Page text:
Sara Khadem — relieved!

Sopiko Guramishvili: Make a draw? Not me. I leave that to Anish!

It seems that Elisabeth did not like the comment I made yesterday and changed the way she wears her scarf. Apparently, this works better for her than the Amish style since she comfortably won against a highly-experienced WGM Atousa Pourkashiyan.

However, Ekaterina Kovalevskaya stuck to her choice but she did not end up forwarding to the second round.

Deysi Corie might have come the longest way to Tehran but her efforts were short-lived since she has to leave Tehran after losing to Kashilinskaya.


Round 1.2 Results:

Pairings for Tiebreaks:

Links

The games are being broadcast live on the official web site and on the chess server Playchess.com. If you are not a member you can download a free Playchess client there and get immediate access. You can also use ChessBase 14 or any of our Fritz compatible chess programs.



Elshan Moradiabadi is a GM born and raised in Tehran, Iran. He moved to the US in 2012. Ever since, he has been active in US college chess scenes and in US chess. is a veteran instructor and teaches chess to every level, with students ranging from beginners to IM. He can be contacted for projects or teaching.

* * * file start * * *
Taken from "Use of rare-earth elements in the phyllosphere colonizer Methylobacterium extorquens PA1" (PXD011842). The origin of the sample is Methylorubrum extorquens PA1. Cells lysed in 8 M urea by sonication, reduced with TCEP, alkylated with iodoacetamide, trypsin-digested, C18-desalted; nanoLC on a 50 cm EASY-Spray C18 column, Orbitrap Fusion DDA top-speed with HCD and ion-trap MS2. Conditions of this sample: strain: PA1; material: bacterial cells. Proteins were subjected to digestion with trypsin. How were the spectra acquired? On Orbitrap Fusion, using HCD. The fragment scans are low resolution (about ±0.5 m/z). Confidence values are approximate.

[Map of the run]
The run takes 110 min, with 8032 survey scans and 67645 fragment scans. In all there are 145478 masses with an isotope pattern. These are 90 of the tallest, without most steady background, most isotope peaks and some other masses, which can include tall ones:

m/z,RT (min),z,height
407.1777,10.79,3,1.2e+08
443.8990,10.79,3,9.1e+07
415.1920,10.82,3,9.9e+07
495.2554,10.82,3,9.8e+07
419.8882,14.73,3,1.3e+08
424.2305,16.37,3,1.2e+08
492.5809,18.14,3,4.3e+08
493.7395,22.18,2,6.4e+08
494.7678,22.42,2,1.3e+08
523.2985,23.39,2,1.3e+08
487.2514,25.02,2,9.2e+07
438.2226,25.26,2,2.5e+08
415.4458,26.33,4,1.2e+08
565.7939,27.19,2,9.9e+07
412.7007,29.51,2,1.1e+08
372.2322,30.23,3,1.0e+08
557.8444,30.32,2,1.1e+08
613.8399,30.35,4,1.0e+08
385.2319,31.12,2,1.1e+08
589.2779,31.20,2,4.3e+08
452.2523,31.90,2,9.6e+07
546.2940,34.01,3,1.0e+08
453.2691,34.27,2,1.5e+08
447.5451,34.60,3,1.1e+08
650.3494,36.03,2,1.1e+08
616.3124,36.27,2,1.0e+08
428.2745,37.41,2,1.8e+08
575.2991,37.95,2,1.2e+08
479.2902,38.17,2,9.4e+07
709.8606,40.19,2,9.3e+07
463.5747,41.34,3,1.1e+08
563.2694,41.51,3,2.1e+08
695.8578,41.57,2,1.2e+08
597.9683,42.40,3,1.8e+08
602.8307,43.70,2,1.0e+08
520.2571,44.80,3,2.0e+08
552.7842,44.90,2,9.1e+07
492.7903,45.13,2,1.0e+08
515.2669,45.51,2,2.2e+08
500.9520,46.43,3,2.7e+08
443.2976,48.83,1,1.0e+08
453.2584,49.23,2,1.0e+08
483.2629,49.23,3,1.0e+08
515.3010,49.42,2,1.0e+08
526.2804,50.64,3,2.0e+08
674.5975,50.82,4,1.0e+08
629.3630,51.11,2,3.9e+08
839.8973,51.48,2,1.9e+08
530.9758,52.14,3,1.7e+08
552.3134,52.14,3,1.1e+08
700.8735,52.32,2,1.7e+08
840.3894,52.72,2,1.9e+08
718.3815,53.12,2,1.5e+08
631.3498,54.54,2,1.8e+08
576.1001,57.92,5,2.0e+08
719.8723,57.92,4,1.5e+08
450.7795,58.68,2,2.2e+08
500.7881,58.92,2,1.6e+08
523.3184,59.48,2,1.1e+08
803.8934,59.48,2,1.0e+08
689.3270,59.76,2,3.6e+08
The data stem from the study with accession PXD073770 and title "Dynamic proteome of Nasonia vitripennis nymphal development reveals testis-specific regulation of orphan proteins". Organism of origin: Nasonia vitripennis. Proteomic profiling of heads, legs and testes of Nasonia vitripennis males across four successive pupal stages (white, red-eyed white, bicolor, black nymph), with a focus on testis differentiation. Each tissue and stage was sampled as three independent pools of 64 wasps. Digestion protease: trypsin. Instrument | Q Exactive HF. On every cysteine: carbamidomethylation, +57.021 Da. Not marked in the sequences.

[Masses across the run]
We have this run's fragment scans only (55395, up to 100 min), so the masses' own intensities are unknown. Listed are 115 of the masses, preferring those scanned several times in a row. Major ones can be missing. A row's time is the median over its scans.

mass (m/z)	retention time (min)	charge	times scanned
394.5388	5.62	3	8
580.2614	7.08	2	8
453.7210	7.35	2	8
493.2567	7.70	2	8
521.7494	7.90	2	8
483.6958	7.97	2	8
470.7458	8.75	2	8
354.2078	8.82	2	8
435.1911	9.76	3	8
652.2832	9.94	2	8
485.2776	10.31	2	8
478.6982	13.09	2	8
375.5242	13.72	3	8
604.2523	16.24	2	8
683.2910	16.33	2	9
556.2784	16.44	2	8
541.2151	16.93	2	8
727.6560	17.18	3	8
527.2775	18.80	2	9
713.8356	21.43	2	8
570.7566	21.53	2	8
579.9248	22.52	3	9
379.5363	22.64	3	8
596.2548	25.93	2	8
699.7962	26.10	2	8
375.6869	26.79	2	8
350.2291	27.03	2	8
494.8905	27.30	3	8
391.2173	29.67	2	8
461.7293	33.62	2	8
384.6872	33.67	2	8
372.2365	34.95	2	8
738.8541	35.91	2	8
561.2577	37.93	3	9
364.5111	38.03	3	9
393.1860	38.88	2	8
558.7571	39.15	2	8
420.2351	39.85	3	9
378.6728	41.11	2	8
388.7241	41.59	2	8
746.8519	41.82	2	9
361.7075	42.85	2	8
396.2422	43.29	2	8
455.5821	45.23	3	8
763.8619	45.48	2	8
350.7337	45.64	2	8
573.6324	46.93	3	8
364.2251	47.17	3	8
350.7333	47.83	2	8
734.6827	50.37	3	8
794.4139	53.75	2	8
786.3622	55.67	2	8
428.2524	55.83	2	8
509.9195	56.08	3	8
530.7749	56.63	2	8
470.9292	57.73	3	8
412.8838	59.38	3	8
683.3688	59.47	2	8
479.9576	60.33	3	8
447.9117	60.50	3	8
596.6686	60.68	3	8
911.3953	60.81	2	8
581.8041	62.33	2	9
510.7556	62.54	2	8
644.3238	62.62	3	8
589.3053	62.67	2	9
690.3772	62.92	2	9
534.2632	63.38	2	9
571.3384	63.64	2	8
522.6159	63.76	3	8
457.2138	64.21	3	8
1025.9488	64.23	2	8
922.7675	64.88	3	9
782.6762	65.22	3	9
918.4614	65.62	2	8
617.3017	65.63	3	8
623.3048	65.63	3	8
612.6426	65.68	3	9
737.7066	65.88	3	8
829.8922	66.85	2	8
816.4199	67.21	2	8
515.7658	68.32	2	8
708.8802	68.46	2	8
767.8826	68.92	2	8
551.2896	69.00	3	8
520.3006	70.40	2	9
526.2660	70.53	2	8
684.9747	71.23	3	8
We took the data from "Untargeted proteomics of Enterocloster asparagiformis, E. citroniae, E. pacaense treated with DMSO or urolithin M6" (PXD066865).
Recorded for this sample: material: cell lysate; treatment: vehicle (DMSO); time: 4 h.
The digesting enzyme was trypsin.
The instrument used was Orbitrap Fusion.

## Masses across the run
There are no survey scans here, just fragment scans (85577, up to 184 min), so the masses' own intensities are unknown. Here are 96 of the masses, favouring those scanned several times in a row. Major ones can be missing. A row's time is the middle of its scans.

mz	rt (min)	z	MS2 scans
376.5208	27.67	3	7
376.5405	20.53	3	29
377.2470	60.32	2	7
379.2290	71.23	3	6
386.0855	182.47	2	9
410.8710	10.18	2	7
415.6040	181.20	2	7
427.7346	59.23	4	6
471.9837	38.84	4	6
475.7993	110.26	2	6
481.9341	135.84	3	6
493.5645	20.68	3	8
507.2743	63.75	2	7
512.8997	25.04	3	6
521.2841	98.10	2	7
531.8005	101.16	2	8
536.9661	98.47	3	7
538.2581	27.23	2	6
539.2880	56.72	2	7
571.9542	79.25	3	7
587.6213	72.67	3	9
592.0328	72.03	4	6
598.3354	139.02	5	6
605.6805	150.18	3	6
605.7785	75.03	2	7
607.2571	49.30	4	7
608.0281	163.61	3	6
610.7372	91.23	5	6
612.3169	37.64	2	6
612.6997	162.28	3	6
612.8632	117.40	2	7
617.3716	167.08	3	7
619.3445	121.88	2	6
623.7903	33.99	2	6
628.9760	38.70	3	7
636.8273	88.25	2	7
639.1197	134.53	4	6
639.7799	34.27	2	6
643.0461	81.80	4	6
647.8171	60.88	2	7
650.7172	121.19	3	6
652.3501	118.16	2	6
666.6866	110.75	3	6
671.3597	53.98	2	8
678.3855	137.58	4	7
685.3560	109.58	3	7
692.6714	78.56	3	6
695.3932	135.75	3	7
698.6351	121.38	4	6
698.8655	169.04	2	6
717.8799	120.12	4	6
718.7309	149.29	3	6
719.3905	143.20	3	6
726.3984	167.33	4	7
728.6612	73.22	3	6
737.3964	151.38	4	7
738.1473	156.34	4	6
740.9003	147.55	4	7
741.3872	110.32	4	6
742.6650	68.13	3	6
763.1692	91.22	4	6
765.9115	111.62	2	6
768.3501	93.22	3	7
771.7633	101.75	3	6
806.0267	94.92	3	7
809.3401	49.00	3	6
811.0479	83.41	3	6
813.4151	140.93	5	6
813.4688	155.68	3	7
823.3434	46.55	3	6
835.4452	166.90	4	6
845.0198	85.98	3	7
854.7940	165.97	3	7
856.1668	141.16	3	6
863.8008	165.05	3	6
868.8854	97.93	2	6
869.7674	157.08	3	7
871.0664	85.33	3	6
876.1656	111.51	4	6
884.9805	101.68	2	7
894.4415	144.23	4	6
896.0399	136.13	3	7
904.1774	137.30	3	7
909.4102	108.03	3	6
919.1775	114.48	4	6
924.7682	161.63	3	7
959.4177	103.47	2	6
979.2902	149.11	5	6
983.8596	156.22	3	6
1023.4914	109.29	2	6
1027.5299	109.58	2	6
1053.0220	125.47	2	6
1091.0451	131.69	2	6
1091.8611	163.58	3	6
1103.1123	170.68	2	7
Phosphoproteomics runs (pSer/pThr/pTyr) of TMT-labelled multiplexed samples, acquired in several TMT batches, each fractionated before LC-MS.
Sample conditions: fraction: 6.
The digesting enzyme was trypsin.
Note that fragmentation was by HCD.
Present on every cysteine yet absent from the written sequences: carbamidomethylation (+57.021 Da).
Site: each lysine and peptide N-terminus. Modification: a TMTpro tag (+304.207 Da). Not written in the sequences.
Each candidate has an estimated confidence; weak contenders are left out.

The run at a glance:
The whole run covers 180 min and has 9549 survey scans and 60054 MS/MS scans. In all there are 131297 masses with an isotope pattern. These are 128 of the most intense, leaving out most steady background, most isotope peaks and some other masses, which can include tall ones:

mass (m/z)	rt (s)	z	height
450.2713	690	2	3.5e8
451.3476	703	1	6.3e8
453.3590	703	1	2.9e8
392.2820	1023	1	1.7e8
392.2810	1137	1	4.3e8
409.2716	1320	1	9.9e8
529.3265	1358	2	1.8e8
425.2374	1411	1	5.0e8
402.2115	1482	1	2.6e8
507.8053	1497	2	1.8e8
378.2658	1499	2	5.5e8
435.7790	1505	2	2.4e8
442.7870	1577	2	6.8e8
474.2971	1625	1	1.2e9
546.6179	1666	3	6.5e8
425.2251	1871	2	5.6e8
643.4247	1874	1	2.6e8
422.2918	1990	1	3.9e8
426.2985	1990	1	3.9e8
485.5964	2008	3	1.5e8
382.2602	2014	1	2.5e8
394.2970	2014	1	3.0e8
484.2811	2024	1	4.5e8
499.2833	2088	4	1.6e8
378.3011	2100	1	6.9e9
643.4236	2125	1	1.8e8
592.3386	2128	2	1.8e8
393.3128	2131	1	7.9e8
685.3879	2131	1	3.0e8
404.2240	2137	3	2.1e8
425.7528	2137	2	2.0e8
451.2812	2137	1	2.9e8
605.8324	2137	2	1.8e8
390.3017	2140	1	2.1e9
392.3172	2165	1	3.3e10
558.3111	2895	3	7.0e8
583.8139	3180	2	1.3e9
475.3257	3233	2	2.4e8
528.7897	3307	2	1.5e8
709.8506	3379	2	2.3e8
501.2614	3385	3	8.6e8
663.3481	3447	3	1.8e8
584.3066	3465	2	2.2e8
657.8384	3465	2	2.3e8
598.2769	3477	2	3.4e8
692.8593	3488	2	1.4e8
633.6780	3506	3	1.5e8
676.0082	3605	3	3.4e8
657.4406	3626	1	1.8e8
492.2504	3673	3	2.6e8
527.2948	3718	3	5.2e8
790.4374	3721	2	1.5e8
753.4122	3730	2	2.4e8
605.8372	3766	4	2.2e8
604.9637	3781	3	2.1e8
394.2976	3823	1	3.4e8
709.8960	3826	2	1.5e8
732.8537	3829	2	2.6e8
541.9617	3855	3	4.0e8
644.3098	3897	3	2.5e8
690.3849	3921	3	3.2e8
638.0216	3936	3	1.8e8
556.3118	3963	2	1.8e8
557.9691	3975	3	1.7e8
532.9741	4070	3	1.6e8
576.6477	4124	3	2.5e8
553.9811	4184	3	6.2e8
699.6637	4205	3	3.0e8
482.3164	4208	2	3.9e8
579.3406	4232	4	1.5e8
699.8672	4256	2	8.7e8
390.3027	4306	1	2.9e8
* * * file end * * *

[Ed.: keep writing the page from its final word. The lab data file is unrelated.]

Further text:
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Augusta2022 Augusta2022 2/13/2017 10:46
Nasty to see the women being forced into wearing a hijab, just utterly awful. I wanna throw up, western civilized women forced to be opressed.
chessdrummer chessdrummer 2/13/2017 07:30
I liked Elisabeth's blue head wrap yesterday! Looked very elegant.
Toreador Toreador 2/13/2017 06:40
Good job, Elshan!
Bertman Bertman 2/13/2017 04:53
@stevenf Most are about the location, which doesn't really do credit to the women who are there battling for the title. I think Elshan has done a great job in keeping it lively and interesting, and singled out the best moments and games. He is incredibly meticulous, and goes through every single game.
Stevenf Stevenf 2/13/2017 04:45
Thanks for keeping the reports as they are despite all the (terrible) comments on the first report.